The following is a statement from FAIR Canada:
TORONTO – BUSINESS – 2021 was supposed to be a big year for investors, with several important changes coming on board to better protect them. Known as the client focused reforms (CFRs), the changes were intended to ensure that banks and investment firms put their clients’ interests ahead of their own interests. Apparently, this point was lost on three of Canada’s biggest financial institutions.
The three banks (RBC, TD Bank and CIBC), according to recent media reports, have decided to stop selling “third-party” mutual funds to segments of their clients in their bank branches. This was in response to the “know-your-product” (KYP) rules, a component of the client focused reforms.
How can the three banks justify this move? They say it’s because under the new rules starting in 2022, employees in local bank branches who hold themselves out as financial advisors will have to know and understand the mutual funds they sell to clients.
Apparently, it is too much work to train their advisors to understand mutual funds offered by other banks or manufacturers before selling them. So, to make it easier to comply with the know-your-product rules, they will simply limit choices available to their clients.
Their decision is deeply disappointing. These banks are flying in the face of the spirit of the client focused reforms. By limiting customer choices in an apparent attempt to reduce their know-your-product compliance obligations, they are putting their own interests ahead of their clients’ interests.
This is ironic, given the countless public commitments by these banks to put the client first in everything they do. Their statements below now ring hollow:
“Our purpose of helping make our clients’ ambitions a reality is our north star” (CIBC).
“Client First: We will always earn the right to be our clients’ first choice” (RBC).
TD Bank’s “shared commitment” to “think like a customer”.
Their stated rationale for cutting sales of mutual funds from other suppliers doesn’t seem credible. Why? It’s because bank staff selling mutual funds are already expected to know the products they sell under the so-called “suitability” rules. The new know-your-product rules simply spell out these expectations in more detail.
Some commenters have suggested that banks are pulling back third-party mutual funds to further entrench their already dominant market share for mutual funds and increase their fee revenues. Others say it’s no big deal since only a small number of clients will be affected. But it does matter because it hurts investors, who will have fewer choices available to them. It may also lead to higher or additional costs for clients who may choose to switch banks down the road.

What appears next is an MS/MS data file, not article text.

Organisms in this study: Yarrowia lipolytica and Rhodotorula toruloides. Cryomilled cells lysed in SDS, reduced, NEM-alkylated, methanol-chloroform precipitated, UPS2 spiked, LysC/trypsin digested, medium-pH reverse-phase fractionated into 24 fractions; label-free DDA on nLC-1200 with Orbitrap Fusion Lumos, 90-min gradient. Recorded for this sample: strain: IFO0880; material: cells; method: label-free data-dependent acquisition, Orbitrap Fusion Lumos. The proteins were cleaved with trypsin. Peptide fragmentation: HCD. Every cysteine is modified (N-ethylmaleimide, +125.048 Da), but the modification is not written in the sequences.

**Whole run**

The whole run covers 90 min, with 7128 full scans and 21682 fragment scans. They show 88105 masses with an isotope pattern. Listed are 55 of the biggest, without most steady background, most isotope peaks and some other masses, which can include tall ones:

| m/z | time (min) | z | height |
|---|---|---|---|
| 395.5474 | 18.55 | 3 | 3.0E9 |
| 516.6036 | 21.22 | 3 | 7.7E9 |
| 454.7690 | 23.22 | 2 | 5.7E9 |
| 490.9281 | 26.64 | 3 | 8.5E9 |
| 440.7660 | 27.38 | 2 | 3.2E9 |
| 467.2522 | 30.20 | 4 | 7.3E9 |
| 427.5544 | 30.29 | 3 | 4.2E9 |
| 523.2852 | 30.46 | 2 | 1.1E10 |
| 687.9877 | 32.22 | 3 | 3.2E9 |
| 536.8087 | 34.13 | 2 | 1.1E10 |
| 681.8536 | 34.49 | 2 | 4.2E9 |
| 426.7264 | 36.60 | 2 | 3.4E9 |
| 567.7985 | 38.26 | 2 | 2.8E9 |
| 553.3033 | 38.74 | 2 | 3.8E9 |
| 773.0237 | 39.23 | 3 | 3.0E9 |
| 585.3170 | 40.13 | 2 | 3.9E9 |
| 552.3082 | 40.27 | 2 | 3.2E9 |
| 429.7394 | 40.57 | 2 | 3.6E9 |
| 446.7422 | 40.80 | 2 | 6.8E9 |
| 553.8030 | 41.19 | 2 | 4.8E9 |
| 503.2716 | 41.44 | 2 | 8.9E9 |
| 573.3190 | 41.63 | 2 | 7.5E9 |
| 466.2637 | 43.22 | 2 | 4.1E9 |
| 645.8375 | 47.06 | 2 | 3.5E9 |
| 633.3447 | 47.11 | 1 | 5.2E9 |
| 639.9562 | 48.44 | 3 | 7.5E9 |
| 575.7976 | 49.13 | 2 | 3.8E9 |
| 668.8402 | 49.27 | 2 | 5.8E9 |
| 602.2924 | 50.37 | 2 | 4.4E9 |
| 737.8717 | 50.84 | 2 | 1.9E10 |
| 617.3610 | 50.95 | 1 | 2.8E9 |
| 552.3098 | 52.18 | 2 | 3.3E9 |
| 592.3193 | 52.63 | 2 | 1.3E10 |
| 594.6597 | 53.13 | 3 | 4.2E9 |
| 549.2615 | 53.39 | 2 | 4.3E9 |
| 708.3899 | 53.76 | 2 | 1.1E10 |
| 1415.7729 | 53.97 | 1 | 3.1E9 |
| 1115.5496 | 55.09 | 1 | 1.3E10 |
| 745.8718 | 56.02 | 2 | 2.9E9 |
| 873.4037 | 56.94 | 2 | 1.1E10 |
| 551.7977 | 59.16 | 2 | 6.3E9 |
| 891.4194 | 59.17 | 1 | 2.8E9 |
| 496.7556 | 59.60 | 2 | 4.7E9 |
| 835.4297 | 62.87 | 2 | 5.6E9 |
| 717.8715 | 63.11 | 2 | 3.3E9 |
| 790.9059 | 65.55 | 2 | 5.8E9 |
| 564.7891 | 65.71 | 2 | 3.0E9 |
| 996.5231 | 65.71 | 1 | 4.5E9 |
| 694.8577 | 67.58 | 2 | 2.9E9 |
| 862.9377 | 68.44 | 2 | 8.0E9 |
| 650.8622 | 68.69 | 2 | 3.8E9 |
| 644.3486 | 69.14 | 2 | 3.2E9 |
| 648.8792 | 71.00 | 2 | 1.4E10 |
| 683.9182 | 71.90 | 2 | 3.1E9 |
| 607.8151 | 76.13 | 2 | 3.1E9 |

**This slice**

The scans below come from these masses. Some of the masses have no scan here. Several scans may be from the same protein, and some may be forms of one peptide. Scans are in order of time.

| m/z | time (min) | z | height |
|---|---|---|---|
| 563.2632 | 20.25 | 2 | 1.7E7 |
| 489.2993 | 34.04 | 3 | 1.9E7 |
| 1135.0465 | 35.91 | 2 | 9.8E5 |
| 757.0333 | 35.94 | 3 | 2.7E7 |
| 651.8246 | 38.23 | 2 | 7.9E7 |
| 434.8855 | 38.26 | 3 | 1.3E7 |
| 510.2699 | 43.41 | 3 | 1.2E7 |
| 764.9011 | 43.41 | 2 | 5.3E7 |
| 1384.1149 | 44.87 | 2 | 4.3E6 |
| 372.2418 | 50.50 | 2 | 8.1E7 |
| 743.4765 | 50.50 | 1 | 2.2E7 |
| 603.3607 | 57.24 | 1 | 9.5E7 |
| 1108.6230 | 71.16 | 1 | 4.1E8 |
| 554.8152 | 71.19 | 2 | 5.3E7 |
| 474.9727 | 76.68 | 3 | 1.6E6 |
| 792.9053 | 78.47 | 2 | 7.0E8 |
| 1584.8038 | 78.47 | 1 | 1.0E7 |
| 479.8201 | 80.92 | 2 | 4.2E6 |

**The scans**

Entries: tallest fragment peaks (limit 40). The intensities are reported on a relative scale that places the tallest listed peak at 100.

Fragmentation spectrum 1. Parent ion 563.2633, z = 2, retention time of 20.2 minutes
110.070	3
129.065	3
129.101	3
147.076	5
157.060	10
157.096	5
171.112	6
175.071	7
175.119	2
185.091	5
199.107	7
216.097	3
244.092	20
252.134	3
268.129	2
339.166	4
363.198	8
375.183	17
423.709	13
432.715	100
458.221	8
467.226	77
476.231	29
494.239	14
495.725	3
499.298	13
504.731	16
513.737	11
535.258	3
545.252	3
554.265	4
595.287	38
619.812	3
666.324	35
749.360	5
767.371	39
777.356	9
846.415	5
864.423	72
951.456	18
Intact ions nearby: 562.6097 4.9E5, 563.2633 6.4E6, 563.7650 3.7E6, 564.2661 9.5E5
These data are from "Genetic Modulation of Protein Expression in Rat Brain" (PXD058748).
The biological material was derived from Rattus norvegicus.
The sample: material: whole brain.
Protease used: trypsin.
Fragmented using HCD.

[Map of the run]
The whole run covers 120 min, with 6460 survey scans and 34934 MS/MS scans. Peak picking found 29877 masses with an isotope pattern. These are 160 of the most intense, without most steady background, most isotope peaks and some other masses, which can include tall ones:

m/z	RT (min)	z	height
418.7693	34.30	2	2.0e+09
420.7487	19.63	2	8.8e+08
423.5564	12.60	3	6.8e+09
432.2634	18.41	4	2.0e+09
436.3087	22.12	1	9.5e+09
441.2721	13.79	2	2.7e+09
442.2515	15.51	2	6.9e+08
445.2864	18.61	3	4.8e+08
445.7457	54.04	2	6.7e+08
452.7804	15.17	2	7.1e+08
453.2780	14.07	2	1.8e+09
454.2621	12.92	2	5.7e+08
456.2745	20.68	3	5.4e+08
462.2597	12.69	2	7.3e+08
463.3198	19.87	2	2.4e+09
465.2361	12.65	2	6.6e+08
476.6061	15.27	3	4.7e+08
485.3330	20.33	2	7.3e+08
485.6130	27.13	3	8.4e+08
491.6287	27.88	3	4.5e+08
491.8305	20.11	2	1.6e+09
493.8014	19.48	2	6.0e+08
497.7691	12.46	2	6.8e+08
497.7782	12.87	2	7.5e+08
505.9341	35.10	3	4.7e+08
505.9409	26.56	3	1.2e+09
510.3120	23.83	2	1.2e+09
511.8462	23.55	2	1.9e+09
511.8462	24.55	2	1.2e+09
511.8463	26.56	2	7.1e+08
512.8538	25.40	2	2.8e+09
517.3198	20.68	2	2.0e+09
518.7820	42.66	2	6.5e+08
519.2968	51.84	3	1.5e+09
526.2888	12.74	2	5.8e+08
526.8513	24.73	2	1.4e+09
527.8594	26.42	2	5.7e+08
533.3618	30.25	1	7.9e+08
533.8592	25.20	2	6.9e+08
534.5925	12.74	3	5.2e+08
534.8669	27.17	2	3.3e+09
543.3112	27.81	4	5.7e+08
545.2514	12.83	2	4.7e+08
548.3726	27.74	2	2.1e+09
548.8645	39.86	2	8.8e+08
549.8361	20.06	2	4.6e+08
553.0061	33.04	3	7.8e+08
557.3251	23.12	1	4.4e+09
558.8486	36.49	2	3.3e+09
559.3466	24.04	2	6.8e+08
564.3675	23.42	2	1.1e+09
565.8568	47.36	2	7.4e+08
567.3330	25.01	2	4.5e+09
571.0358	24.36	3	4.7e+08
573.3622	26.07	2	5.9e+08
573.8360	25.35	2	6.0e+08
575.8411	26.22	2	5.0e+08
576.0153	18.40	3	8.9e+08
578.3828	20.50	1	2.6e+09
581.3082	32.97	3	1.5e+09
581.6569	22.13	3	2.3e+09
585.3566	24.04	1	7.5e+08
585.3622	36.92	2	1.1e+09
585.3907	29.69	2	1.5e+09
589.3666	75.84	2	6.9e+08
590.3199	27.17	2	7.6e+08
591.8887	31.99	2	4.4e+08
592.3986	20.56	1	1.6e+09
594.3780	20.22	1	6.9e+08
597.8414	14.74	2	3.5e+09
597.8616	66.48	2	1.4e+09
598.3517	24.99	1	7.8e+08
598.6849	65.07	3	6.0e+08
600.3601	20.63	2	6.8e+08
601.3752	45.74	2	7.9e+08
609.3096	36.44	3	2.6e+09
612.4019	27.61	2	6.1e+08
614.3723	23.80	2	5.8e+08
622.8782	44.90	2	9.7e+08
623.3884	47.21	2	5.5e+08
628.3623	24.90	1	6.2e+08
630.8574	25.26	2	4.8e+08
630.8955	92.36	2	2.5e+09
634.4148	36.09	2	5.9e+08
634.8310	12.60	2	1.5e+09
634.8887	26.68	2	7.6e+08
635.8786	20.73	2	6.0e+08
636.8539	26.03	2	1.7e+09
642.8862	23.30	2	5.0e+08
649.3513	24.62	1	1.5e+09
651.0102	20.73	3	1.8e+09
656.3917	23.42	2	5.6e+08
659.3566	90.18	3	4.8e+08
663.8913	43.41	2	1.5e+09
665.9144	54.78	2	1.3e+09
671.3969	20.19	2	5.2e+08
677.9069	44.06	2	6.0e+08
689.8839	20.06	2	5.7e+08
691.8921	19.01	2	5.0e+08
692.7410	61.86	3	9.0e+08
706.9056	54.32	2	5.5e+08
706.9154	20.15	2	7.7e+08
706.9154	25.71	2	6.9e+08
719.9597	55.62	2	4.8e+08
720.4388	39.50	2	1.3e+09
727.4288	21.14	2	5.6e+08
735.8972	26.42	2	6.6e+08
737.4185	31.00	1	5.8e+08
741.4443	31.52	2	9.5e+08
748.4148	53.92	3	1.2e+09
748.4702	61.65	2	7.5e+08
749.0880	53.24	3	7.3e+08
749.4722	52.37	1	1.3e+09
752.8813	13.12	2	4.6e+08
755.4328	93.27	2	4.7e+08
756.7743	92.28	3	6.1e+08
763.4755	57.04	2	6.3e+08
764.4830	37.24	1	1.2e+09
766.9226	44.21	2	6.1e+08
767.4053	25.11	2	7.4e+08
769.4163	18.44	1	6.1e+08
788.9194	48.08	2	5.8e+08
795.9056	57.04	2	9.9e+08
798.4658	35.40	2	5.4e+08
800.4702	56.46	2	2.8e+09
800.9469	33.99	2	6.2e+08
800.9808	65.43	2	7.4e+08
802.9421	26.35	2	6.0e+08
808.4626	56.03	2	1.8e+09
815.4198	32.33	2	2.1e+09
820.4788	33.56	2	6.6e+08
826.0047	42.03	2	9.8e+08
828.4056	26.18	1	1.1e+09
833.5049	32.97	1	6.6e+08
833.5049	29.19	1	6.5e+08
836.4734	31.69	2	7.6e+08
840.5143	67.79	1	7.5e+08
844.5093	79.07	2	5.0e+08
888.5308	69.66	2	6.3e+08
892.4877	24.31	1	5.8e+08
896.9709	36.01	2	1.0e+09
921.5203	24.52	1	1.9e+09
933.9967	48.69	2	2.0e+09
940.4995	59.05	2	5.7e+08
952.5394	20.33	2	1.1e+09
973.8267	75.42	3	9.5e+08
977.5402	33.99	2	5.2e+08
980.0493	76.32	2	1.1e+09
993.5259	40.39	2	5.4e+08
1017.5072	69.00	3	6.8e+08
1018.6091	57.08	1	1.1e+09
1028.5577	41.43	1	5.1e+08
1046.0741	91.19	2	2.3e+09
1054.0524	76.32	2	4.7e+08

It’s not clear yet how many customers may be affected by this decision. But it could be a sign of things to come. If this move by the three big banks goes unchallenged, they may decide to limit the third-party investment choices of even more segments of their customers. Meanwhile, the decision to abandon putting the client first may set an example for other institutions to follow.
Their decision also raises serious questions about our regulatory system. For example:
Should the requirement to put the client’s interest first be enshrined into law as an overarching obligation or “Best Interest Standard”, so it truly becomes a cornerstone of our regulatory framework?
Were we wrong to assume that the client focused reforms would be an acceptable alternative to a Best Interest Standard, and would be enough to put the investor’s interest at the centre of the relationship between investors and financial institutions?
Should people who hold themselves out as financial “advisors” be allowed to use that title when they sell only mutual funds, and only mutual funds from the financial institution that employs them?
Are the proficiency requirements too low for those selling mutual funds, given the banks’ justification for limiting third-party fund sales implies that advisors in their branches are not able to understand mutual funds manufactured by others?
Does the big banks’ dominant position constrict investor choice in Canada? And if so, do governments and regulators need to intervene to promote more competition?
Without a change of heart by the banks or more intervention by regulators, this development erodes choice and is damaging to Canadian investors. Yet again, retail investors seem to be nothing more than collateral damage in the ongoing fight between industry’s desire to keep regulatory costs as low as possible, and regulators’ efforts to craft the rules needed to protect investors.